“This Song” (feat. Rostam) by RAC
André Allen Anjos is an incredibly underrated talent, especially when it comes to his work under the RAC moniker. Partnering with former Vampire Weekend member Rostam Batmanglij, “This Song” is a beautiful, summery jam that, if there’s any justice in the world, would be an early contender for song of the summer.
Following on the heels of releasing the title track from her upcoming album, Pleasure, Leslie Feist this time pairs up with Jarvis Cocker for “Century.” Lest you thought “Pleasure” was a red herring, “Century” is every bit as rugged and direct as the previous single, a sharp contrast from her more radio-friendly sound of the past. Pleasure will be released April 28 via Interscope Records.
Although it remains to be seen if this new single even makes the album, Kendrick Lamar hits even harder with “HUMBLE.” Yes, this track may possibly be another shot at Big Sean, but beyond that, there are some interesting themes dealing with authenticity in particular, with the music video providing some incredibly striking images. Produced by Mike WiLL Made-It, the sound may paint a clearer picture of what’s to come– there’s reason to believe that Lamar may follow through with a more industrial, hard-edged album to counterbalance To Pimp a Butterfly— but it could also be the same type of curveball that Lamar has shown in the past with “i” and “Backseat Freestyle.” Assuming the rumors are true, look for Kendrick Lamar’s new album April 7.
Danny Brown has spoken at length about his struggles with the perception of his persona, a drug-addled, larger-than-life party animal indulging in frequent benders and promiscuity, and the truth of who Brown is as a person. Yes, he wants everyone to have a good time, but at the same time, Brown’s music has always had a darker quality where he clearly isn’t making light of the lifestyle but instead investigating the psychological effects and destructive qualities of such actions.
This theme was put to the forefront of Atrocity Exhibition, one of the best albums last year and easily the highlight of Brown’s promising career so far. The hilarious one-liners are still present, but it’s clear that Brown is hell-bent on showing the devastating effects of the 24/7 party lifestyle, as evidenced in this music video. Directed by Jonah Hill, Brown and Hill smartly use the 80’s sitcom as a backdrop to the unsuccessful pleas for help from Brown to the audience. Much like Brown’s music, it’s a biting critique that will certainly have people talking.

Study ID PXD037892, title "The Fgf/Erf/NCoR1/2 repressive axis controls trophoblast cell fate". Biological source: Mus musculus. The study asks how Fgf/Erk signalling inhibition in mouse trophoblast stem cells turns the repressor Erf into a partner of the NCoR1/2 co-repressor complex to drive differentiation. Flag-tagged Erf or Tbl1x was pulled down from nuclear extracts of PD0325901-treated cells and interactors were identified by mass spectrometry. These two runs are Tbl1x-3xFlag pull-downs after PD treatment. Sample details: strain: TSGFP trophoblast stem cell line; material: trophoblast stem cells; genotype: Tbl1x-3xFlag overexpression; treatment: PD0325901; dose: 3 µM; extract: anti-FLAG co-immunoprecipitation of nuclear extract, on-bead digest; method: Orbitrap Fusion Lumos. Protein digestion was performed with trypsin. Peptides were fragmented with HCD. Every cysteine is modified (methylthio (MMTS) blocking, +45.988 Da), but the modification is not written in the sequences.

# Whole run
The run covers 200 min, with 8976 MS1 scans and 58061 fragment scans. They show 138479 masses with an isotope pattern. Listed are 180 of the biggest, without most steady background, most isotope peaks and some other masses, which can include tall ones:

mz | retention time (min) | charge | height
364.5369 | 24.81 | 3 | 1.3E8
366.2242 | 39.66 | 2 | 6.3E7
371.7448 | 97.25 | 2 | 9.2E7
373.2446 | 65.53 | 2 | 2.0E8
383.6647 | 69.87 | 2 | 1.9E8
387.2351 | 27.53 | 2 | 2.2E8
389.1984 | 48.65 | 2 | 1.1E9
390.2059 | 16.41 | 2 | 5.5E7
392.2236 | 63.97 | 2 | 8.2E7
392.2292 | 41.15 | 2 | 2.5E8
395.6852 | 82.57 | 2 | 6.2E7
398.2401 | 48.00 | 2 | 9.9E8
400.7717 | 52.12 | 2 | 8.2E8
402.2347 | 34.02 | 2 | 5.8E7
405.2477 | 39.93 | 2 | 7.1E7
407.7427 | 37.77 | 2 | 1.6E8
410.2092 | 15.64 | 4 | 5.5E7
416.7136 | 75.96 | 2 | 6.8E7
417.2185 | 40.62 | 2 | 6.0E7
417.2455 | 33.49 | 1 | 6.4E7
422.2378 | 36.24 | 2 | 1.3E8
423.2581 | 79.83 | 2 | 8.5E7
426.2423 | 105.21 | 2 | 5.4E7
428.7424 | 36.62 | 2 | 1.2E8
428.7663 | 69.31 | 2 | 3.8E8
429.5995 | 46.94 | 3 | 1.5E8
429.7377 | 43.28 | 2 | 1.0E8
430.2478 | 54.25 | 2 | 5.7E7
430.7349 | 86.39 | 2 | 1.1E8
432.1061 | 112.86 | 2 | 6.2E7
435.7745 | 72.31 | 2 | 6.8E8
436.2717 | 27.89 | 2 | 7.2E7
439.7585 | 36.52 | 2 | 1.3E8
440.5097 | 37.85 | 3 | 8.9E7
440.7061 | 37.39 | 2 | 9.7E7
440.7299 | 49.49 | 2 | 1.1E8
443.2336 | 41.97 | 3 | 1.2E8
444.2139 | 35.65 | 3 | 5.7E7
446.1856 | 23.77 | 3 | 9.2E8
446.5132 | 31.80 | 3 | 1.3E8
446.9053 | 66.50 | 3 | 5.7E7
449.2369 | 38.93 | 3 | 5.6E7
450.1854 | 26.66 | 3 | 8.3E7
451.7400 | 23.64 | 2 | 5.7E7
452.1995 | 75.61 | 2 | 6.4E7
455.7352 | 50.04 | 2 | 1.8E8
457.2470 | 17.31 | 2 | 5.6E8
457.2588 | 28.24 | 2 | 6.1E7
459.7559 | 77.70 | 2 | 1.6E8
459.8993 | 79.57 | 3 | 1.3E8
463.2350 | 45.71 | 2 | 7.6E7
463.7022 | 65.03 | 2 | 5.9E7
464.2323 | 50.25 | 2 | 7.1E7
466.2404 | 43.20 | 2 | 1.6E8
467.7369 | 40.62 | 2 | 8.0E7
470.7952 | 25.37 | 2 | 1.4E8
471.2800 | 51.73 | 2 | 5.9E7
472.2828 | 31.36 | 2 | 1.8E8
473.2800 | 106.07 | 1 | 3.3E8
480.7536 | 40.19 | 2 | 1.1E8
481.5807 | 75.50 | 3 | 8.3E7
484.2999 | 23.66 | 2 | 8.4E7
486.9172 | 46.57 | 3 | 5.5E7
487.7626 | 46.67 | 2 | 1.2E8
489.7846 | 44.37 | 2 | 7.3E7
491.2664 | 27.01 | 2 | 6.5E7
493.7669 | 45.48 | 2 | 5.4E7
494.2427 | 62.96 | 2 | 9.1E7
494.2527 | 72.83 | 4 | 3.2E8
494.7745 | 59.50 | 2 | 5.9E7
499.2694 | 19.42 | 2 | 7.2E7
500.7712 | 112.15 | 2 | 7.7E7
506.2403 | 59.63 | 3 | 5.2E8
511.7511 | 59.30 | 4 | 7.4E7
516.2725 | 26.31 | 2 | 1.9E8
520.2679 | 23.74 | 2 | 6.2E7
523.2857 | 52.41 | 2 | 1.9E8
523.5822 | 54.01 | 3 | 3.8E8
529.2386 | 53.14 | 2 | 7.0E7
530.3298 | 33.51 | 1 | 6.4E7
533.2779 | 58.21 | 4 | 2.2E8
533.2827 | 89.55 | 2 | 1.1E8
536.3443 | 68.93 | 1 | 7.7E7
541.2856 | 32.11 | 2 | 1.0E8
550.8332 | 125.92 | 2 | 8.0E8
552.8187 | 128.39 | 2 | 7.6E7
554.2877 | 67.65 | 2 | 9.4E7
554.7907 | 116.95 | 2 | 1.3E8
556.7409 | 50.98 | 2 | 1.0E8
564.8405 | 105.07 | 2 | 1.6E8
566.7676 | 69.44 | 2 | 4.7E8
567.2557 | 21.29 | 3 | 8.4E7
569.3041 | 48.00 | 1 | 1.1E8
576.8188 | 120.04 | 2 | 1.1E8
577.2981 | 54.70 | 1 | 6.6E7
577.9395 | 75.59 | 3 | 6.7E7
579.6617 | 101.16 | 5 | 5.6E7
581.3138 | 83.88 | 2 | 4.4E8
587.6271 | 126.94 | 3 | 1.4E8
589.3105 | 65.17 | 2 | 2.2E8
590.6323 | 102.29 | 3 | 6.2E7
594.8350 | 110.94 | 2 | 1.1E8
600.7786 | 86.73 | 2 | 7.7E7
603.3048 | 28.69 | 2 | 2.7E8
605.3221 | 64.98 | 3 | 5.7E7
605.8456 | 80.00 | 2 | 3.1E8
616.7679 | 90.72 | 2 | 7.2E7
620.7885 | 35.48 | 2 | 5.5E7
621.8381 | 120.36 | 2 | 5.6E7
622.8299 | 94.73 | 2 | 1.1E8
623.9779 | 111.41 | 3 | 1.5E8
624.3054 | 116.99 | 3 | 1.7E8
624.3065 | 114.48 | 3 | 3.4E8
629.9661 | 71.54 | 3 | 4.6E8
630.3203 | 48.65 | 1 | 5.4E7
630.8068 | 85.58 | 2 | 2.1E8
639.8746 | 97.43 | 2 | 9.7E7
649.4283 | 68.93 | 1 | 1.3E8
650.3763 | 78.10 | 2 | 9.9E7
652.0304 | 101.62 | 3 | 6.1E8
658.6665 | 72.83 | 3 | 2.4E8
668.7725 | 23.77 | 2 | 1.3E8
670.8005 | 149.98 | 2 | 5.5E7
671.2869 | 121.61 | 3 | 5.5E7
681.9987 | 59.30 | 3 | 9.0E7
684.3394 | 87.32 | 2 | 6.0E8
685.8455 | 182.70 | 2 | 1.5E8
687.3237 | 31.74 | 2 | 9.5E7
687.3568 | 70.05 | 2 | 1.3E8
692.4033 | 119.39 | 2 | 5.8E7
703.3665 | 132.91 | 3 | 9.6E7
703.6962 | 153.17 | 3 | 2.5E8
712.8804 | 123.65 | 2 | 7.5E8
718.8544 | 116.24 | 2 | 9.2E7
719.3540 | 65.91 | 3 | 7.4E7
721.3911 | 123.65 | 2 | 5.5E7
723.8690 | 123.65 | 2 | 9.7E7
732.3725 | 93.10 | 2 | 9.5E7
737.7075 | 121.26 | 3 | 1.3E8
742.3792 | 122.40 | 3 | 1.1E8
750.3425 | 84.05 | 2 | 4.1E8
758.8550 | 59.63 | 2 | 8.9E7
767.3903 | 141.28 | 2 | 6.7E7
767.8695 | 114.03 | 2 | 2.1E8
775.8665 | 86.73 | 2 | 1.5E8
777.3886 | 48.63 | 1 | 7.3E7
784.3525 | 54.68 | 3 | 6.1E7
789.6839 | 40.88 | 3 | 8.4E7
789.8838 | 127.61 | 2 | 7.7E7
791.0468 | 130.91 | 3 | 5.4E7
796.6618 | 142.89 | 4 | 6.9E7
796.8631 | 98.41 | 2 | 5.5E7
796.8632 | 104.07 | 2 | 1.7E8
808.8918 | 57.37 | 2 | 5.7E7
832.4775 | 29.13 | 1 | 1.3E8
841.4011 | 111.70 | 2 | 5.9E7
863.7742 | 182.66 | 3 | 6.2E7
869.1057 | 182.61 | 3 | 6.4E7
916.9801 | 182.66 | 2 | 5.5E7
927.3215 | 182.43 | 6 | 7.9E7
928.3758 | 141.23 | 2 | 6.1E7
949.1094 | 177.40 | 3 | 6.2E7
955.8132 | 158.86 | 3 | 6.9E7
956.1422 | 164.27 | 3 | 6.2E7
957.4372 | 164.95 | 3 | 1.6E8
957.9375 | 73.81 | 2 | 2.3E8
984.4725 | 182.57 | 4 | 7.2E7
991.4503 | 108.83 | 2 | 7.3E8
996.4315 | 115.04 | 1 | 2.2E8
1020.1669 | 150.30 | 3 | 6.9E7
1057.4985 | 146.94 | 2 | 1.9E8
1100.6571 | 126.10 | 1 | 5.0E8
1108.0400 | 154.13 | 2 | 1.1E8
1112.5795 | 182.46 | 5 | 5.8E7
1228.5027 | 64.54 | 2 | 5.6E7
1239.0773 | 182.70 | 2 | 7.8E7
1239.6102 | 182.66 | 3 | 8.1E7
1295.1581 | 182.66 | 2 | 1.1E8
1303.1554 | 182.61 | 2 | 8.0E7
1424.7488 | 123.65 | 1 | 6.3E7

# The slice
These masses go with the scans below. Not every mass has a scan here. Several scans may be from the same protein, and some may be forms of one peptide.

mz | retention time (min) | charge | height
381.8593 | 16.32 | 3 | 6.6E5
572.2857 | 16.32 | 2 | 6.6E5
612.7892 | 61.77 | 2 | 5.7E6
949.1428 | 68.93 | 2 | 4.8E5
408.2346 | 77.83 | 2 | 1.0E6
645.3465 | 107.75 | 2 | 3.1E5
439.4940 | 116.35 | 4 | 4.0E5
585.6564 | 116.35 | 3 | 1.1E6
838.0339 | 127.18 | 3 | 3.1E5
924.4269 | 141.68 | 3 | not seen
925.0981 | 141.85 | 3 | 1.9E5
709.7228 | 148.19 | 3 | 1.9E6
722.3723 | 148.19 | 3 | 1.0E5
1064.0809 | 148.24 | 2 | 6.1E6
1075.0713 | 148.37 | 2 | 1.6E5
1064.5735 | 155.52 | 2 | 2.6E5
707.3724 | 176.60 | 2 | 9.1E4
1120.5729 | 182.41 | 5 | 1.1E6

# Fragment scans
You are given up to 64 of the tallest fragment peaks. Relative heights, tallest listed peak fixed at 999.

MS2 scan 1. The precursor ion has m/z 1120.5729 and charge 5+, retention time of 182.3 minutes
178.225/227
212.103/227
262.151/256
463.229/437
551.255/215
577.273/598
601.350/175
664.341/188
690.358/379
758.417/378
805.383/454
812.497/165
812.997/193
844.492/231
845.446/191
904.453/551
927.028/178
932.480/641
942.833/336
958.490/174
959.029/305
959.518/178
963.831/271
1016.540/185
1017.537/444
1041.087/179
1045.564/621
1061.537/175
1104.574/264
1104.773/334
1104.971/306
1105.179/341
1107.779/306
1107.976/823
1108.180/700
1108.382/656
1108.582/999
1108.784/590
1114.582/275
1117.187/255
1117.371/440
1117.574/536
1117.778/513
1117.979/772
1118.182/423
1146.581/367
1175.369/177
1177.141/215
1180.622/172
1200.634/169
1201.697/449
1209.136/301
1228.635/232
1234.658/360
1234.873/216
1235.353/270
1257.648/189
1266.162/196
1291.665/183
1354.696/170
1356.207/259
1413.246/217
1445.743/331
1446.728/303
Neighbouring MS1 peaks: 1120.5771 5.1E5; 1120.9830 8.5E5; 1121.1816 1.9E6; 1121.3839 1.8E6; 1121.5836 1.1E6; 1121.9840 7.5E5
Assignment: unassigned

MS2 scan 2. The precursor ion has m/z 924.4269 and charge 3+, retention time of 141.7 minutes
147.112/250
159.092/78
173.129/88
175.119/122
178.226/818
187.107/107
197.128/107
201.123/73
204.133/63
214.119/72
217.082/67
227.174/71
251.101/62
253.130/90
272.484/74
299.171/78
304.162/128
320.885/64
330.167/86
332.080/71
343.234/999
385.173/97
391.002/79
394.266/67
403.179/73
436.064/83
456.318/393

Ten years ago last week, Noah Lennox aka Panda Bear released arguably the best album of 2007– one that still heavily influences music today. Like most albums from Animal Collective and its members, there’s a clear Brian Wilson/Beach Boys influence, but what elevates Person Pitch above all others is its consistency and very savvy use of sampling. Despite its organic, summery feel, one that in particular brings to mind The Avalanches’ Since I Left You, Panda Bear largely relied on Roland SP-303 samplers to make this album, teasing out elements and shifting them in a way that never feels constrained. The result is an album that lives up to its critical acclaim and is, in some ways, the reason why every project from Animal Collective or Panda Bear, in particular, is met with such great anticipation.
Released 11 years ago, Herbert’s Scale is not only Matthew Herbert’s best album but has also aged well over time. Using over 635 objects for creation including live instruments and vocals, Scale is more deeply rooted in jazz and chamber music than elements more commonly found electronic music. The album is at its best with this track, between its sweeping string section, a hypnotic drum, and bassline and, lastly, near-theatrical vocals, it’s alluring and demands repeated listens.